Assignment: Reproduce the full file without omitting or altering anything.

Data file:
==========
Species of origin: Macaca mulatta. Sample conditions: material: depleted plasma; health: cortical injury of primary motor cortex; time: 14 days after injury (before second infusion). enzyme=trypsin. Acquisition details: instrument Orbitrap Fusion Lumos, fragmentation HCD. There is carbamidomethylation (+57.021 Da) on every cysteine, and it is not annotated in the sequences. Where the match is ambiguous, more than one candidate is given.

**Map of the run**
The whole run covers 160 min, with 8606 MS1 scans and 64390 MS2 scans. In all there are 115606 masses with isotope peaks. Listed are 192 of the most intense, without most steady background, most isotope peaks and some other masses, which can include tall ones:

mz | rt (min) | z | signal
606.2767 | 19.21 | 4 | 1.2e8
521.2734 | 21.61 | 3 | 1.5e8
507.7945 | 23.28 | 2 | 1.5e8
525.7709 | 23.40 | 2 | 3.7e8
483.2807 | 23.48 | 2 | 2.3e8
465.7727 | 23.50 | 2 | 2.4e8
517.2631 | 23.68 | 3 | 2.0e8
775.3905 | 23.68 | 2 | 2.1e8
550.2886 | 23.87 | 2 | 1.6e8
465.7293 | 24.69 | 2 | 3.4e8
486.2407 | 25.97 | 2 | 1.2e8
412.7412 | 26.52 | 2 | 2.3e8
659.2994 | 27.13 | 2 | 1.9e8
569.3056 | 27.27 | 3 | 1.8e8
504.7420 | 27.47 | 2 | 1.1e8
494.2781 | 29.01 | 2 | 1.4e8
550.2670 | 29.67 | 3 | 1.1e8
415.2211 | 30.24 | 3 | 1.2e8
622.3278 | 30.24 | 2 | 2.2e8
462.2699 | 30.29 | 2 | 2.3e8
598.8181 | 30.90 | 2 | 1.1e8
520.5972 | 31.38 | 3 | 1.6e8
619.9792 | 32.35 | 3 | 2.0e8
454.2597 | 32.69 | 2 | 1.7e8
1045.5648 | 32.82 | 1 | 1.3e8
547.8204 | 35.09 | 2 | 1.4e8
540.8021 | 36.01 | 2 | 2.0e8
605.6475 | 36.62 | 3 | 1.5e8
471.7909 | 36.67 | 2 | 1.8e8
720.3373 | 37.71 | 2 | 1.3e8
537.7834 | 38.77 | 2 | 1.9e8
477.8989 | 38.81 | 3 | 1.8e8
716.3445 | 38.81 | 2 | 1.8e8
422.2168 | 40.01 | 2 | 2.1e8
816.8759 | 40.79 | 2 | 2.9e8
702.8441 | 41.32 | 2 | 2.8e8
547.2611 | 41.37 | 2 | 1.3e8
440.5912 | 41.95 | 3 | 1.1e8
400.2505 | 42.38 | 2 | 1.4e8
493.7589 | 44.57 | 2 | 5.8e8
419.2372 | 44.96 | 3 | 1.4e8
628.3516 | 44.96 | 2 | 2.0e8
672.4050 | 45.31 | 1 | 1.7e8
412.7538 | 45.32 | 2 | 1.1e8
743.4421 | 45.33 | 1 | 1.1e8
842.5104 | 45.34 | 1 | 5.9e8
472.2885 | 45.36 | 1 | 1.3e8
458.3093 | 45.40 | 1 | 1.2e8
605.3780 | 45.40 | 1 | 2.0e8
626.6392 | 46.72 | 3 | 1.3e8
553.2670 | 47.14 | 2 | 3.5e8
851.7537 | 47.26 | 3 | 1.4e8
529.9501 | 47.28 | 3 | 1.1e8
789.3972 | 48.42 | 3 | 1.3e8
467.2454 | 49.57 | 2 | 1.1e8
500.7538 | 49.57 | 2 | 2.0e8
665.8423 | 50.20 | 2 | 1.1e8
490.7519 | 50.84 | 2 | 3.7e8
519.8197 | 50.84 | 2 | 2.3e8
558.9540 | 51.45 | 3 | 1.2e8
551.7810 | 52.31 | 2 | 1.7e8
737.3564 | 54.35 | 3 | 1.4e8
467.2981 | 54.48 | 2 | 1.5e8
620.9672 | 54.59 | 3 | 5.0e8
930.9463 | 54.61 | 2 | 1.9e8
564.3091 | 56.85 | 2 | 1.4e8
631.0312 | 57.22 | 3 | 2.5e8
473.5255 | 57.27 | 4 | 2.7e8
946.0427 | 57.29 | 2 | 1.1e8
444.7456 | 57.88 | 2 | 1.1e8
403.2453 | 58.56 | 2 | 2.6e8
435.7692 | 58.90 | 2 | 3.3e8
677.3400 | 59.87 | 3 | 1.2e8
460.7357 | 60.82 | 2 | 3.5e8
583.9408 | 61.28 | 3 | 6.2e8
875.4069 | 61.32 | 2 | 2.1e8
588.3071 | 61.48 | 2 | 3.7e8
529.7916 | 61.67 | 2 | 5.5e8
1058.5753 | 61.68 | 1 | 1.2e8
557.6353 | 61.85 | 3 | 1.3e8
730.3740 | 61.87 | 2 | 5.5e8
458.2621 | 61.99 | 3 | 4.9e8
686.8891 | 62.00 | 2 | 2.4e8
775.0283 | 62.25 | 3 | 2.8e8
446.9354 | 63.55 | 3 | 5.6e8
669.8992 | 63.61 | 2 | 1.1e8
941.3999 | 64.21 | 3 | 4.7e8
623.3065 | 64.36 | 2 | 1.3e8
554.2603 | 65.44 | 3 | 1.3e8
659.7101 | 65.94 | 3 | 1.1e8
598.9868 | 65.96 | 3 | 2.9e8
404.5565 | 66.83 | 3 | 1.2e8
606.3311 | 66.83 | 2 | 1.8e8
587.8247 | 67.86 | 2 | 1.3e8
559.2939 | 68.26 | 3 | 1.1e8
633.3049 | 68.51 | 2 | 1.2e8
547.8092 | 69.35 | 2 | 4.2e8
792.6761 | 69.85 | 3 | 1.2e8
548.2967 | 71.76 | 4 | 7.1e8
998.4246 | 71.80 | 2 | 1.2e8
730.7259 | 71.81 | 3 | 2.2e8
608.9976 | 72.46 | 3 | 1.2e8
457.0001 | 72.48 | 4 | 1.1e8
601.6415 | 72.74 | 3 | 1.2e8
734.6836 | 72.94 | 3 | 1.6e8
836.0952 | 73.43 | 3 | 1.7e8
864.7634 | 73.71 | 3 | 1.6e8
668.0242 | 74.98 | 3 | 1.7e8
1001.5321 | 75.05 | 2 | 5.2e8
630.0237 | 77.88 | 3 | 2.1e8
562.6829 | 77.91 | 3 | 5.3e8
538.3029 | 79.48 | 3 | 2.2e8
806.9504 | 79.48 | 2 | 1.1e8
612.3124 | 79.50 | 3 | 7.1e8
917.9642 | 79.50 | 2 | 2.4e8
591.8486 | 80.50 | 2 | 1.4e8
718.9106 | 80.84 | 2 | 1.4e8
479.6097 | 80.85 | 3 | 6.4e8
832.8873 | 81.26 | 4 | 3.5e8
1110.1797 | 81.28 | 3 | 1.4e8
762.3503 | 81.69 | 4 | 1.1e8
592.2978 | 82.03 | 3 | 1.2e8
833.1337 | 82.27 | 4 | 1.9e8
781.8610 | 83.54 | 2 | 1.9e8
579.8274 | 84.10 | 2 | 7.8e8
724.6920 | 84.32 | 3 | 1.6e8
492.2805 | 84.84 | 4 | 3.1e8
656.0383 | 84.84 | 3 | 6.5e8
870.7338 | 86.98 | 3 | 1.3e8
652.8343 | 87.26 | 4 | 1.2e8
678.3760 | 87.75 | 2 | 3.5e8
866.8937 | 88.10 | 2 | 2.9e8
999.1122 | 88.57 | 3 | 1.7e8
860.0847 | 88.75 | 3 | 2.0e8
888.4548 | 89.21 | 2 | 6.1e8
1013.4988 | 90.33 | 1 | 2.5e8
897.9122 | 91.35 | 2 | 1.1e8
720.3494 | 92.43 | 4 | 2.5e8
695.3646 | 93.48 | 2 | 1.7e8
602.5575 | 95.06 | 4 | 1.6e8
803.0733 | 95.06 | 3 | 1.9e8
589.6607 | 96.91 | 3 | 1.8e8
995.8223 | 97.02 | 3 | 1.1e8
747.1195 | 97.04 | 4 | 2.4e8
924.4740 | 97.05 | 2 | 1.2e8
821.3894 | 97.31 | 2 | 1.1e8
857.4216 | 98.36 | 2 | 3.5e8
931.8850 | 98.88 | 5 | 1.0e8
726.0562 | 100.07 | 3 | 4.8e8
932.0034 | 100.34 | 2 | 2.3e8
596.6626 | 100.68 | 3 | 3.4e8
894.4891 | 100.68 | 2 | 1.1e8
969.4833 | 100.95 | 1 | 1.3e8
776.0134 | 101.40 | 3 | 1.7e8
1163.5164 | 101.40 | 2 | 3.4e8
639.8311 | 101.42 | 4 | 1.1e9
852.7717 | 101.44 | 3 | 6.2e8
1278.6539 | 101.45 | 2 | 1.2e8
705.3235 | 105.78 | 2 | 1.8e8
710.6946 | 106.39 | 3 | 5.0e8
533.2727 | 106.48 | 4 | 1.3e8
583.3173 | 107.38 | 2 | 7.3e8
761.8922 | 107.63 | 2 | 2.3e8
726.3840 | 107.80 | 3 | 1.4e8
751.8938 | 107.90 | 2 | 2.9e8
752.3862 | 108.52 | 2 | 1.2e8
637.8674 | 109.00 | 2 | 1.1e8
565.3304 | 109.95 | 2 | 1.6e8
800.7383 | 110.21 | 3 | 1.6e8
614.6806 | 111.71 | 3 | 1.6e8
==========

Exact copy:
Species of origin: Macaca mulatta. Sample conditions: material: depleted plasma; health: cortical injury of primary motor cortex; time: 14 days after injury (before second infusion). enzyme=trypsin. Acquisition details: instrument Orbitrap Fusion Lumos, fragmentation HCD. There is carbamidomethylation (+57.021 Da) on every cysteine, and it is not annotated in the sequences. Where the match is ambiguous, more than one candidate is given.

**Map of the run**
The whole run covers 160 min, with 8606 MS1 scans and 64390 MS2 scans. In all there are 115606 masses with isotope peaks. Listed are 192 of the most intense, without most steady background, most isotope peaks and some other masses, which can include tall ones:

mz | rt (min) | z | signal
606.2767 | 19.21 | 4 | 1.2e8
521.2734 | 21.61 | 3 | 1.5e8
507.7945 | 23.28 | 2 | 1.5e8
525.7709 | 23.40 | 2 | 3.7e8
483.2807 | 23.48 | 2 | 2.3e8
465.7727 | 23.50 | 2 | 2.4e8
517.2631 | 23.68 | 3 | 2.0e8
775.3905 | 23.68 | 2 | 2.1e8
550.2886 | 23.87 | 2 | 1.6e8
465.7293 | 24.69 | 2 | 3.4e8
486.2407 | 25.97 | 2 | 1.2e8
412.7412 | 26.52 | 2 | 2.3e8
659.2994 | 27.13 | 2 | 1.9e8
569.3056 | 27.27 | 3 | 1.8e8
504.7420 | 27.47 | 2 | 1.1e8
494.2781 | 29.01 | 2 | 1.4e8
550.2670 | 29.67 | 3 | 1.1e8
415.2211 | 30.24 | 3 | 1.2e8
622.3278 | 30.24 | 2 | 2.2e8
462.2699 | 30.29 | 2 | 2.3e8
598.8181 | 30.90 | 2 | 1.1e8
520.5972 | 31.38 | 3 | 1.6e8
619.9792 | 32.35 | 3 | 2.0e8
454.2597 | 32.69 | 2 | 1.7e8
1045.5648 | 32.82 | 1 | 1.3e8
547.8204 | 35.09 | 2 | 1.4e8
540.8021 | 36.01 | 2 | 2.0e8
605.6475 | 36.62 | 3 | 1.5e8
471.7909 | 36.67 | 2 | 1.8e8
720.3373 | 37.71 | 2 | 1.3e8
537.7834 | 38.77 | 2 | 1.9e8
477.8989 | 38.81 | 3 | 1.8e8
716.3445 | 38.81 | 2 | 1.8e8
422.2168 | 40.01 | 2 | 2.1e8
816.8759 | 40.79 | 2 | 2.9e8
702.8441 | 41.32 | 2 | 2.8e8
547.2611 | 41.37 | 2 | 1.3e8
440.5912 | 41.95 | 3 | 1.1e8
400.2505 | 42.38 | 2 | 1.4e8
493.7589 | 44.57 | 2 | 5.8e8
419.2372 | 44.96 | 3 | 1.4e8
628.3516 | 44.96 | 2 | 2.0e8
672.4050 | 45.31 | 1 | 1.7e8
412.7538 | 45.32 | 2 | 1.1e8
743.4421 | 45.33 | 1 | 1.1e8
842.5104 | 45.34 | 1 | 5.9e8
472.2885 | 45.36 | 1 | 1.3e8
458.3093 | 45.40 | 1 | 1.2e8
605.3780 | 45.40 | 1 | 2.0e8
626.6392 | 46.72 | 3 | 1.3e8
553.2670 | 47.14 | 2 | 3.5e8
851.7537 | 47.26 | 3 | 1.4e8
529.9501 | 47.28 | 3 | 1.1e8
789.3972 | 48.42 | 3 | 1.3e8
467.2454 | 49.57 | 2 | 1.1e8
500.7538 | 49.57 | 2 | 2.0e8
665.8423 | 50.20 | 2 | 1.1e8
490.7519 | 50.84 | 2 | 3.7e8
519.8197 | 50.84 | 2 | 2.3e8
558.9540 | 51.45 | 3 | 1.2e8
551.7810 | 52.31 | 2 | 1.7e8
737.3564 | 54.35 | 3 | 1.4e8
467.2981 | 54.48 | 2 | 1.5e8
620.9672 | 54.59 | 3 | 5.0e8
930.9463 | 54.61 | 2 | 1.9e8
564.3091 | 56.85 | 2 | 1.4e8
631.0312 | 57.22 | 3 | 2.5e8
473.5255 | 57.27 | 4 | 2.7e8
946.0427 | 57.29 | 2 | 1.1e8
444.7456 | 57.88 | 2 | 1.1e8
403.2453 | 58.56 | 2 | 2.6e8
435.7692 | 58.90 | 2 | 3.3e8
677.3400 | 59.87 | 3 | 1.2e8
460.7357 | 60.82 | 2 | 3.5e8
583.9408 | 61.28 | 3 | 6.2e8
875.4069 | 61.32 | 2 | 2.1e8
588.3071 | 61.48 | 2 | 3.7e8
529.7916 | 61.67 | 2 | 5.5e8
1058.5753 | 61.68 | 1 | 1.2e8
557.6353 | 61.85 | 3 | 1.3e8
730.3740 | 61.87 | 2 | 5.5e8
458.2621 | 61.99 | 3 | 4.9e8
686.8891 | 62.00 | 2 | 2.4e8
775.0283 | 62.25 | 3 | 2.8e8
446.9354 | 63.55 | 3 | 5.6e8
669.8992 | 63.61 | 2 | 1.1e8
941.3999 | 64.21 | 3 | 4.7e8
623.3065 | 64.36 | 2 | 1.3e8
554.2603 | 65.44 | 3 | 1.3e8
659.7101 | 65.94 | 3 | 1.1e8
598.9868 | 65.96 | 3 | 2.9e8
404.5565 | 66.83 | 3 | 1.2e8
606.3311 | 66.83 | 2 | 1.8e8
587.8247 | 67.86 | 2 | 1.3e8
559.2939 | 68.26 | 3 | 1.1e8
633.3049 | 68.51 | 2 | 1.2e8
547.8092 | 69.35 | 2 | 4.2e8
792.6761 | 69.85 | 3 | 1.2e8
548.2967 | 71.76 | 4 | 7.1e8
998.4246 | 71.80 | 2 | 1.2e8
730.7259 | 71.81 | 3 | 2.2e8
608.9976 | 72.46 | 3 | 1.2e8
457.0001 | 72.48 | 4 | 1.1e8
601.6415 | 72.74 | 3 | 1.2e8
734.6836 | 72.94 | 3 | 1.6e8
836.0952 | 73.43 | 3 | 1.7e8
864.7634 | 73.71 | 3 | 1.6e8
668.0242 | 74.98 | 3 | 1.7e8
1001.5321 | 75.05 | 2 | 5.2e8
630.0237 | 77.88 | 3 | 2.1e8
562.6829 | 77.91 | 3 | 5.3e8
538.3029 | 79.48 | 3 | 2.2e8
806.9504 | 79.48 | 2 | 1.1e8
612.3124 | 79.50 | 3 | 7.1e8
917.9642 | 79.50 | 2 | 2.4e8
591.8486 | 80.50 | 2 | 1.4e8
718.9106 | 80.84 | 2 | 1.4e8
479.6097 | 80.85 | 3 | 6.4e8
832.8873 | 81.26 | 4 | 3.5e8
1110.1797 | 81.28 | 3 | 1.4e8
762.3503 | 81.69 | 4 | 1.1e8
592.2978 | 82.03 | 3 | 1.2e8
833.1337 | 82.27 | 4 | 1.9e8
781.8610 | 83.54 | 2 | 1.9e8
579.8274 | 84.10 | 2 | 7.8e8
724.6920 | 84.32 | 3 | 1.6e8
492.2805 | 84.84 | 4 | 3.1e8
656.0383 | 84.84 | 3 | 6.5e8
870.7338 | 86.98 | 3 | 1.3e8
652.8343 | 87.26 | 4 | 1.2e8
678.3760 | 87.75 | 2 | 3.5e8
866.8937 | 88.10 | 2 | 2.9e8
999.1122 | 88.57 | 3 | 1.7e8
860.0847 | 88.75 | 3 | 2.0e8
888.4548 | 89.21 | 2 | 6.1e8
1013.4988 | 90.33 | 1 | 2.5e8
897.9122 | 91.35 | 2 | 1.1e8
720.3494 | 92.43 | 4 | 2.5e8
695.3646 | 93.48 | 2 | 1.7e8
602.5575 | 95.06 | 4 | 1.6e8
803.0733 | 95.06 | 3 | 1.9e8
589.6607 | 96.91 | 3 | 1.8e8
995.8223 | 97.02 | 3 | 1.1e8
747.1195 | 97.04 | 4 | 2.4e8
924.4740 | 97.05 | 2 | 1.2e8
821.3894 | 97.31 | 2 | 1.1e8
857.4216 | 98.36 | 2 | 3.5e8
931.8850 | 98.88 | 5 | 1.0e8
726.0562 | 100.07 | 3 | 4.8e8
932.0034 | 100.34 | 2 | 2.3e8
596.6626 | 100.68 | 3 | 3.4e8
894.4891 | 100.68 | 2 | 1.1e8
969.4833 | 100.95 | 1 | 1.3e8
776.0134 | 101.40 | 3 | 1.7e8
1163.5164 | 101.40 | 2 | 3.4e8
639.8311 | 101.42 | 4 | 1.1e9
852.7717 | 101.44 | 3 | 6.2e8
1278.6539 | 101.45 | 2 | 1.2e8
705.3235 | 105.78 | 2 | 1.8e8
710.6946 | 106.39 | 3 | 5.0e8
533.2727 | 106.48 | 4 | 1.3e8
583.3173 | 107.38 | 2 | 7.3e8
761.8922 | 107.63 | 2 | 2.3e8
726.3840 | 107.80 | 3 | 1.4e8
751.8938 | 107.90 | 2 | 2.9e8
752.3862 | 108.52 | 2 | 1.2e8
637.8674 | 109.00 | 2 | 1.1e8
565.3304 | 109.95 | 2 | 1.6e8
800.7383 | 110.21 | 3 | 1.6e8
614.6806 | 111.71 | 3 | 1.6e8